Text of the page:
This article is the first of a four part series describing my current backup system:
Restic is a backup utility written in Go with four major advantages:
Before diving into the specifics of how restic works and how to configure it, let me introduce you to some key elements of the architecture I need to backup.
There are four main devices I need to backup:
Along these, there are two devices I plan to use to store my backups:
The initial setup requires us to install restic on the device we want to backup and rest-server on the device that will store the backups. I will demonstrate how to do this with the use case NUC to NAS where I backup the NUC data to my NAS.
Installing the restic client on a Linux machine is fairly easy. In my case, my NUC runs Ubuntu server and I can install restic with a simple command.
sudo apt-get install restic
Check out the installation doc to see how to install restic for your use case.
Restic is able to backup to a local storage (another folder or a mounted USB), to Amazon S3, Minio Server, Backblaze B2, Azure, Google Cloud Storage, SFTP, etc. While the number of compatible solutions is impressive, I don't want to learn how Minio, B2, or GCS works to set up my backup solution.
That's why I chose to use restic's own solution: rest-server:
Rest Server is a high performance HTTP server that implements restic's REST backend API. It provides secure and efficient way to backup data remotely, using restic backup client via the rest: URL.
It is simple to use and compatible with restic out the box. You can run it in a docker container to simplify its usage.
docker run -p 8000:8000 -v /my/data:/data --name rest_server restic/rest-server
For my part, I have a QNAP NAS which has a terrible OS, so I had to download the qpkg package and install it. On the NAS, I modified the file
/opt/ResticServer/ResticServer.sh to start the restic server with my preferred options. Since my backup folder is named
Backup, I replaced every instance of
RestBackup (the orignal named configured in the script) to
I installed restic on the NUC and rest-server on the NAS. The rest-server is accessible throught the port
12000 and is configured to store everything in a folder called
Backup on my NAS. Let me throw in a picture to let you rest for a bit:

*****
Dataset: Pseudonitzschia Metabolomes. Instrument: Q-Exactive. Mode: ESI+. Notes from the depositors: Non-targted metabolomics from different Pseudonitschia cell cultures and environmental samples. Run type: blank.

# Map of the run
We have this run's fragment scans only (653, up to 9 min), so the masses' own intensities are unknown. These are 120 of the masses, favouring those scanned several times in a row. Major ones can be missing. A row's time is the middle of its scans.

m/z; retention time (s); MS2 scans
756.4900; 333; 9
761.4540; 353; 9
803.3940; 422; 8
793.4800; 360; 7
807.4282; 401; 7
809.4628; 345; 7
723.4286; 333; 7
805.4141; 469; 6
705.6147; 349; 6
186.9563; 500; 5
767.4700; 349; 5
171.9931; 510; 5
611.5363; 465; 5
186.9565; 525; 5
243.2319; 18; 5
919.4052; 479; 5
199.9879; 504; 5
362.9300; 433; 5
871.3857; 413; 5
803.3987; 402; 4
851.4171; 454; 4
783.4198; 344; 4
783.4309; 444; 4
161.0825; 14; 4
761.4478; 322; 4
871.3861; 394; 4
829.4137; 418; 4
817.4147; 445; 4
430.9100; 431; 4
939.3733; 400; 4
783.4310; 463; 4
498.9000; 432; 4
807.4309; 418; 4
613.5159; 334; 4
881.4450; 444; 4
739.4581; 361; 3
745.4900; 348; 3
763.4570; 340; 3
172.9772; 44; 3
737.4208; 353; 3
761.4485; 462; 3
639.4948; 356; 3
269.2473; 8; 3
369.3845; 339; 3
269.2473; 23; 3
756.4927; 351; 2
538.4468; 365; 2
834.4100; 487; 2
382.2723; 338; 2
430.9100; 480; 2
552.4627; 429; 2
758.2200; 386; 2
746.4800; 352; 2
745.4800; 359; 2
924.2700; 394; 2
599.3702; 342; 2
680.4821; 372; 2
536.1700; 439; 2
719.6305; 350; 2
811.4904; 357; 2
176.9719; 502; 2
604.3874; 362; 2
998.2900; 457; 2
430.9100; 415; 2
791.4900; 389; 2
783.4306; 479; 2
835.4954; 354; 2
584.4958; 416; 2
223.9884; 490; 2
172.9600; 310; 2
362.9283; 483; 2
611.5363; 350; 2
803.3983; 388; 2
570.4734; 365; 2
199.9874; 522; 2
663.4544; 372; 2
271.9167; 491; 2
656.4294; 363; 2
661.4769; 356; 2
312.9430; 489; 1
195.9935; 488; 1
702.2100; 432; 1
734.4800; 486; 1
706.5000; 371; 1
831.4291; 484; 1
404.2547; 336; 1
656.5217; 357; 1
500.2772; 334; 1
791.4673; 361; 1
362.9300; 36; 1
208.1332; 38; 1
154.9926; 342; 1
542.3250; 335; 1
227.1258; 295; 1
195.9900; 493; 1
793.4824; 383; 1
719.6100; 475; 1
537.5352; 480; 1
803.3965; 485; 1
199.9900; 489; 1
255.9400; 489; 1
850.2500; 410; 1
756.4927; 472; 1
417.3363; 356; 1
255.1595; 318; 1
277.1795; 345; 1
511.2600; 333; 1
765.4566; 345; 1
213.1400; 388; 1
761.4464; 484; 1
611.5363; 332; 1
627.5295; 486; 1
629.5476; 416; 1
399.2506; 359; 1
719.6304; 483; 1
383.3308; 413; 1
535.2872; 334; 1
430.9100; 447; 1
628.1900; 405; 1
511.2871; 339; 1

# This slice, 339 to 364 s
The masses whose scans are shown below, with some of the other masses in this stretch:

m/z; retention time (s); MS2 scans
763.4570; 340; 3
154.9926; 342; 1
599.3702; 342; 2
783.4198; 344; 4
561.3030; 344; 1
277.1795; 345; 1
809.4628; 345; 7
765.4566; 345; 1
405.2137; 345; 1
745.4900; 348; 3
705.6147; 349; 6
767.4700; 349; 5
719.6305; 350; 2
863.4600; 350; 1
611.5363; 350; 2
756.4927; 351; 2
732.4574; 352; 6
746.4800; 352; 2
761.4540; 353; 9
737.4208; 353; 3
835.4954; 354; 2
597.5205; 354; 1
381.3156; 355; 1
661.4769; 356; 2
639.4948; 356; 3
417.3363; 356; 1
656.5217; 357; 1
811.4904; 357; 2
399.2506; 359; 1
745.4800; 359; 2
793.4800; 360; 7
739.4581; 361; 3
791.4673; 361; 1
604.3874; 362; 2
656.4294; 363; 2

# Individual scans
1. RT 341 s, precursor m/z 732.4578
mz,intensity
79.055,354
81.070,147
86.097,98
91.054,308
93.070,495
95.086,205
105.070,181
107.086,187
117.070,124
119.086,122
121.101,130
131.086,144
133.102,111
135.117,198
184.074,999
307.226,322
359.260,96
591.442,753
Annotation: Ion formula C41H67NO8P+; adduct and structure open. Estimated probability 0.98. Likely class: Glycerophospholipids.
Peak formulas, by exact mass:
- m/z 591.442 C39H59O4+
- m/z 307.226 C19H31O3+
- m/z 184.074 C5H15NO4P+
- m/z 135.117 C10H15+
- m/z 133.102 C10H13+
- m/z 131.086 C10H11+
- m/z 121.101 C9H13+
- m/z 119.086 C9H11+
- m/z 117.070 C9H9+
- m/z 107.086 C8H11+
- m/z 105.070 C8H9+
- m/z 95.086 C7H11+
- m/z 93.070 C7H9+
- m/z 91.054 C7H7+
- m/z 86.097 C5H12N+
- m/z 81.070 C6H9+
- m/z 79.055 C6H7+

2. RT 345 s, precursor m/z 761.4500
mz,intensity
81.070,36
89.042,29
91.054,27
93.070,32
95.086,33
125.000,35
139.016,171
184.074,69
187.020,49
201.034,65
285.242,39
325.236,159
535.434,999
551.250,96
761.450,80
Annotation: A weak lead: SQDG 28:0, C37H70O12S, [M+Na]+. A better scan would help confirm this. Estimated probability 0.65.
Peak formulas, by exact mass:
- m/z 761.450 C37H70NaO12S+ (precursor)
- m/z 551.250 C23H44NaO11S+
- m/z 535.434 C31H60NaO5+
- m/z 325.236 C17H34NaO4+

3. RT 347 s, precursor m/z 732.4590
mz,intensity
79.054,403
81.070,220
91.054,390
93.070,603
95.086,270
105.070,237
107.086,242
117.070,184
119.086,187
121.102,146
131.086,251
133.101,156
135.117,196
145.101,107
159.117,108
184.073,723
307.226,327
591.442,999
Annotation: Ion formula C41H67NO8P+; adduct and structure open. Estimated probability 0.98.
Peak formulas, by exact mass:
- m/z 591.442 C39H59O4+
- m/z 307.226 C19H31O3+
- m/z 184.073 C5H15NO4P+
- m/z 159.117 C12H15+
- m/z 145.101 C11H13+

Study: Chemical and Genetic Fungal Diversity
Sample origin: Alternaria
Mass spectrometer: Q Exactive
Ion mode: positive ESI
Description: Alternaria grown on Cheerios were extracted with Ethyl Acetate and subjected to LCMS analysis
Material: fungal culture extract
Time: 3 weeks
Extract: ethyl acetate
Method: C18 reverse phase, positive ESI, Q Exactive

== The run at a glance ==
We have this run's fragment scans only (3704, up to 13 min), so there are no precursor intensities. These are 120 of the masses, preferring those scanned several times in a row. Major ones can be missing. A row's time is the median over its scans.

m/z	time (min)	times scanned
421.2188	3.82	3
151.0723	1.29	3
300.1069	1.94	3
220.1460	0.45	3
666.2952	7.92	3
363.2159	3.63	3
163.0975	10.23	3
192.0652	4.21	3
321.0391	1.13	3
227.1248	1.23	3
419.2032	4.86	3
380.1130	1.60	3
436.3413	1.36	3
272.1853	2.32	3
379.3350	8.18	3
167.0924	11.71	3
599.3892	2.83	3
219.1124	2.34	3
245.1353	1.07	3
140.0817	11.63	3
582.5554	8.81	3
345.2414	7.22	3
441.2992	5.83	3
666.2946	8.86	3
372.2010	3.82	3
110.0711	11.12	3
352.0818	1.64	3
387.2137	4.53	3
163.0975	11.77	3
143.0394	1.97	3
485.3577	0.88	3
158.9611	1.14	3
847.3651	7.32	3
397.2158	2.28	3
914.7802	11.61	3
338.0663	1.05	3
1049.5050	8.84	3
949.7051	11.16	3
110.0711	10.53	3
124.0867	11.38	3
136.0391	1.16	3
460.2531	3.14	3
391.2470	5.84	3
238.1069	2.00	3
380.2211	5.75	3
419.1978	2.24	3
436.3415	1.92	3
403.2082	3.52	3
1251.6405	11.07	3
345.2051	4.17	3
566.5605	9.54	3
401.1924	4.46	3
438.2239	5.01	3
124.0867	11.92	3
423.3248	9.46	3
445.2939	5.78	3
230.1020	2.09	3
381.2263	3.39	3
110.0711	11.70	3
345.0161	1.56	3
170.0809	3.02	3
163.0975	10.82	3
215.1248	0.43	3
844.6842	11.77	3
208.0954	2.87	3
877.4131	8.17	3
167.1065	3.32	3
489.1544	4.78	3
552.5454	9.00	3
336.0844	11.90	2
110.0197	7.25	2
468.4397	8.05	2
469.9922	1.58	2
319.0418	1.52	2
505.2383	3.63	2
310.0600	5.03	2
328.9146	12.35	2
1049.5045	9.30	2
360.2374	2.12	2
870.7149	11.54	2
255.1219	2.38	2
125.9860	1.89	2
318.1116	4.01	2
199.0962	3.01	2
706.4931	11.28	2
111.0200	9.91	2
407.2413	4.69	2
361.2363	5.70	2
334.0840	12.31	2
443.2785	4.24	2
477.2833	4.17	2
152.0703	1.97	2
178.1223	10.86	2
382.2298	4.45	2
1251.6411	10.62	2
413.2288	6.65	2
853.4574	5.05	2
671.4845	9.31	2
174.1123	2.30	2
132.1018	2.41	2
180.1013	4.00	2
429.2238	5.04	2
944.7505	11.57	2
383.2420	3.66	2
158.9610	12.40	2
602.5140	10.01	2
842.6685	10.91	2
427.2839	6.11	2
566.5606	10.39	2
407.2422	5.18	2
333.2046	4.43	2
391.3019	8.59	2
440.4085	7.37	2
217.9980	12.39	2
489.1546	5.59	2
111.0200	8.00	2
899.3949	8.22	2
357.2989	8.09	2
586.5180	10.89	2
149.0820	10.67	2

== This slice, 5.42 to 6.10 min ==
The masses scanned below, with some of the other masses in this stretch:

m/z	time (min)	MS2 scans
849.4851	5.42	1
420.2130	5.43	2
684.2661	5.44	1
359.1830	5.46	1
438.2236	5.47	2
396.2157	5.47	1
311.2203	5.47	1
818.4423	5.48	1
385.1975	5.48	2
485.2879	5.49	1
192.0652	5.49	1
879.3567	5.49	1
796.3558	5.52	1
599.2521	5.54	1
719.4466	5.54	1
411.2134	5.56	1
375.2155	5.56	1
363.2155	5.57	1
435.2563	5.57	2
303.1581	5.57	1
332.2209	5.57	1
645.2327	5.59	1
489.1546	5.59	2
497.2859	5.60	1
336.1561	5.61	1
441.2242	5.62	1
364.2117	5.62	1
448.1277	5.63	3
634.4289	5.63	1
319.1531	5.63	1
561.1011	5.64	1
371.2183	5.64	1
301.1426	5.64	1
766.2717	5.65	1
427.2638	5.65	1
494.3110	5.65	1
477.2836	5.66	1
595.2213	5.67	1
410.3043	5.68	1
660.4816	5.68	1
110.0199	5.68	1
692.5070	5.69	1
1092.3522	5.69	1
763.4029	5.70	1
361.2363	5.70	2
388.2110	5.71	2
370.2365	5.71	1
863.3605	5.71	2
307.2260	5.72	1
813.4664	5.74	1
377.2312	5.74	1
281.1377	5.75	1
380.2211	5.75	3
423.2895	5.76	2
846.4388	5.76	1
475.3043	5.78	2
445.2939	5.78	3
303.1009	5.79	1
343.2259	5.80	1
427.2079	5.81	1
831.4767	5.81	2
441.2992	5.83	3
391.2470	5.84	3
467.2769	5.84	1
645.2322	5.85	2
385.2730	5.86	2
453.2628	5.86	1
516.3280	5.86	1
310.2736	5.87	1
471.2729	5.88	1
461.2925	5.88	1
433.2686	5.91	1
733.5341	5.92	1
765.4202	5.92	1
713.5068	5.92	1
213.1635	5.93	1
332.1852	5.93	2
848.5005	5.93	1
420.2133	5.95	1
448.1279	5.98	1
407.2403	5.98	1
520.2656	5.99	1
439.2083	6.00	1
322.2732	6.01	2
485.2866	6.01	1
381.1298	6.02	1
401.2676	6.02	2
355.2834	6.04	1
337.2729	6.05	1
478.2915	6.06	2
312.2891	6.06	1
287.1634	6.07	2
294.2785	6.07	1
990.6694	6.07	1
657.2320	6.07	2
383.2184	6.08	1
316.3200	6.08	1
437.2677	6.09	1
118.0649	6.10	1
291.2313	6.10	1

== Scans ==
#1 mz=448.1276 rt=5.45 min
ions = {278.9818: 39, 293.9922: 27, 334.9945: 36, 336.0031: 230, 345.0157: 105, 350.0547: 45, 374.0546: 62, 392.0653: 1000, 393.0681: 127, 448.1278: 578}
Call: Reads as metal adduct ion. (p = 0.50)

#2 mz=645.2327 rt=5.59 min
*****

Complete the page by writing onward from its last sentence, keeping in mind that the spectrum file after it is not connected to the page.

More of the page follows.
Now let's say I want to create a repository called
NUC. The command to use is:
restic -r rest:http://my-nas:12000/NUC init
Restic will ask to initialize a password and confirm it. And now I have a new folder
Backup/NUC which stores the restic repository.
I can use the
check command to verify that a repository exists and has no errors:
restic -r rest:http://my-nas:12000/NUC check enter password for repository: password is correct create exclusive lock for repository load indexes check all packs check snapshots, trees and blobs no errors were found
Backing up with restic is pretty easy. I use the
backup command while pointing at the repo where I want to store my backup. If I wish to backup the folder
~/work the command would be:
restic -r rest:http://my-nas:12000/NUC backup ~/work
It is that simple.
Of course there are other options: I can exclude or include files, I can backup data read directly from stdin (from a mysqldump for instance), I can tag my backups. The documentation is well written, there is no point in repeating it here.
If you need to backup a complete system you don't have to run restic as root to do so. The process is explained here. TL;DR: use
setcap cap_dac_read_search on the restic binary.
Everytime a backup is performed, restic creates a snapshot. To list the snapshots, I use the command
restic -r rest:http://my-nas:12000/NUC snapshots enter password for repository: password is correct ID Date Host Tags Directory ---------------------------------------------------------------------- ac8721ec 2020-06-01 20:18:16 my-desktop /home/myuser/Web ---------------------------------------------------------------------- 1 snapshots
I can then use the ID of the snapshots to perform other actions.
Backing up is great, but it serves no purpose if you can't restore your backups.
To restore a backup, you first need to choose which snapshot you want to restore.
For instance the ID of the snapshot I want to restore is
The command to restore it in the directory
restic -r rest:http://my-nas:12000/NUC restore ac8721ec --target /tmp/restore-web
latest to reference the last snapshot id.
restic provides other useful options such as
--include to restrict the restore to a subset of files.
But the most useful feature of restic must be the mount capability. With
mount you can browse a backup like a regular file system. This is done thanks to the
fuse kernel module. The following command mounts the backup with every snapshot in
restic -r rest:http://my-nas:12000/NUC mount /mnt/restic
Another useful command is
dump. It allows you to print the contents of a file to stdout:
restic -r rest:http://my-nas:12000/NUC dump latest --path /home/myuser/Web/db/users.sql > ~/users-restore.sql
If you ever need to change your password, you can use the following command:
restic -r rest:http://my-nas:12000/NUC key passwd
You can add a password with:
restic -r rest:http://my-nas:12000/NUC key add
You can also list keys with
key list and remove them with
We have already seen how to list snapshots.
You can use the
forget command to prune a snapshot by referencing it by its ID:
restic -r rest:http://my-nas:12000/NUC forget bdbd3439
I went through the basics of how to use restic. Now that this is done I can use this knowledge to create an automated backup workflow.
The idea is to create cron job running a shell script using the
restic backup commands seen earlier.
You can keep reading this series with part 2 : A backup monitoring system.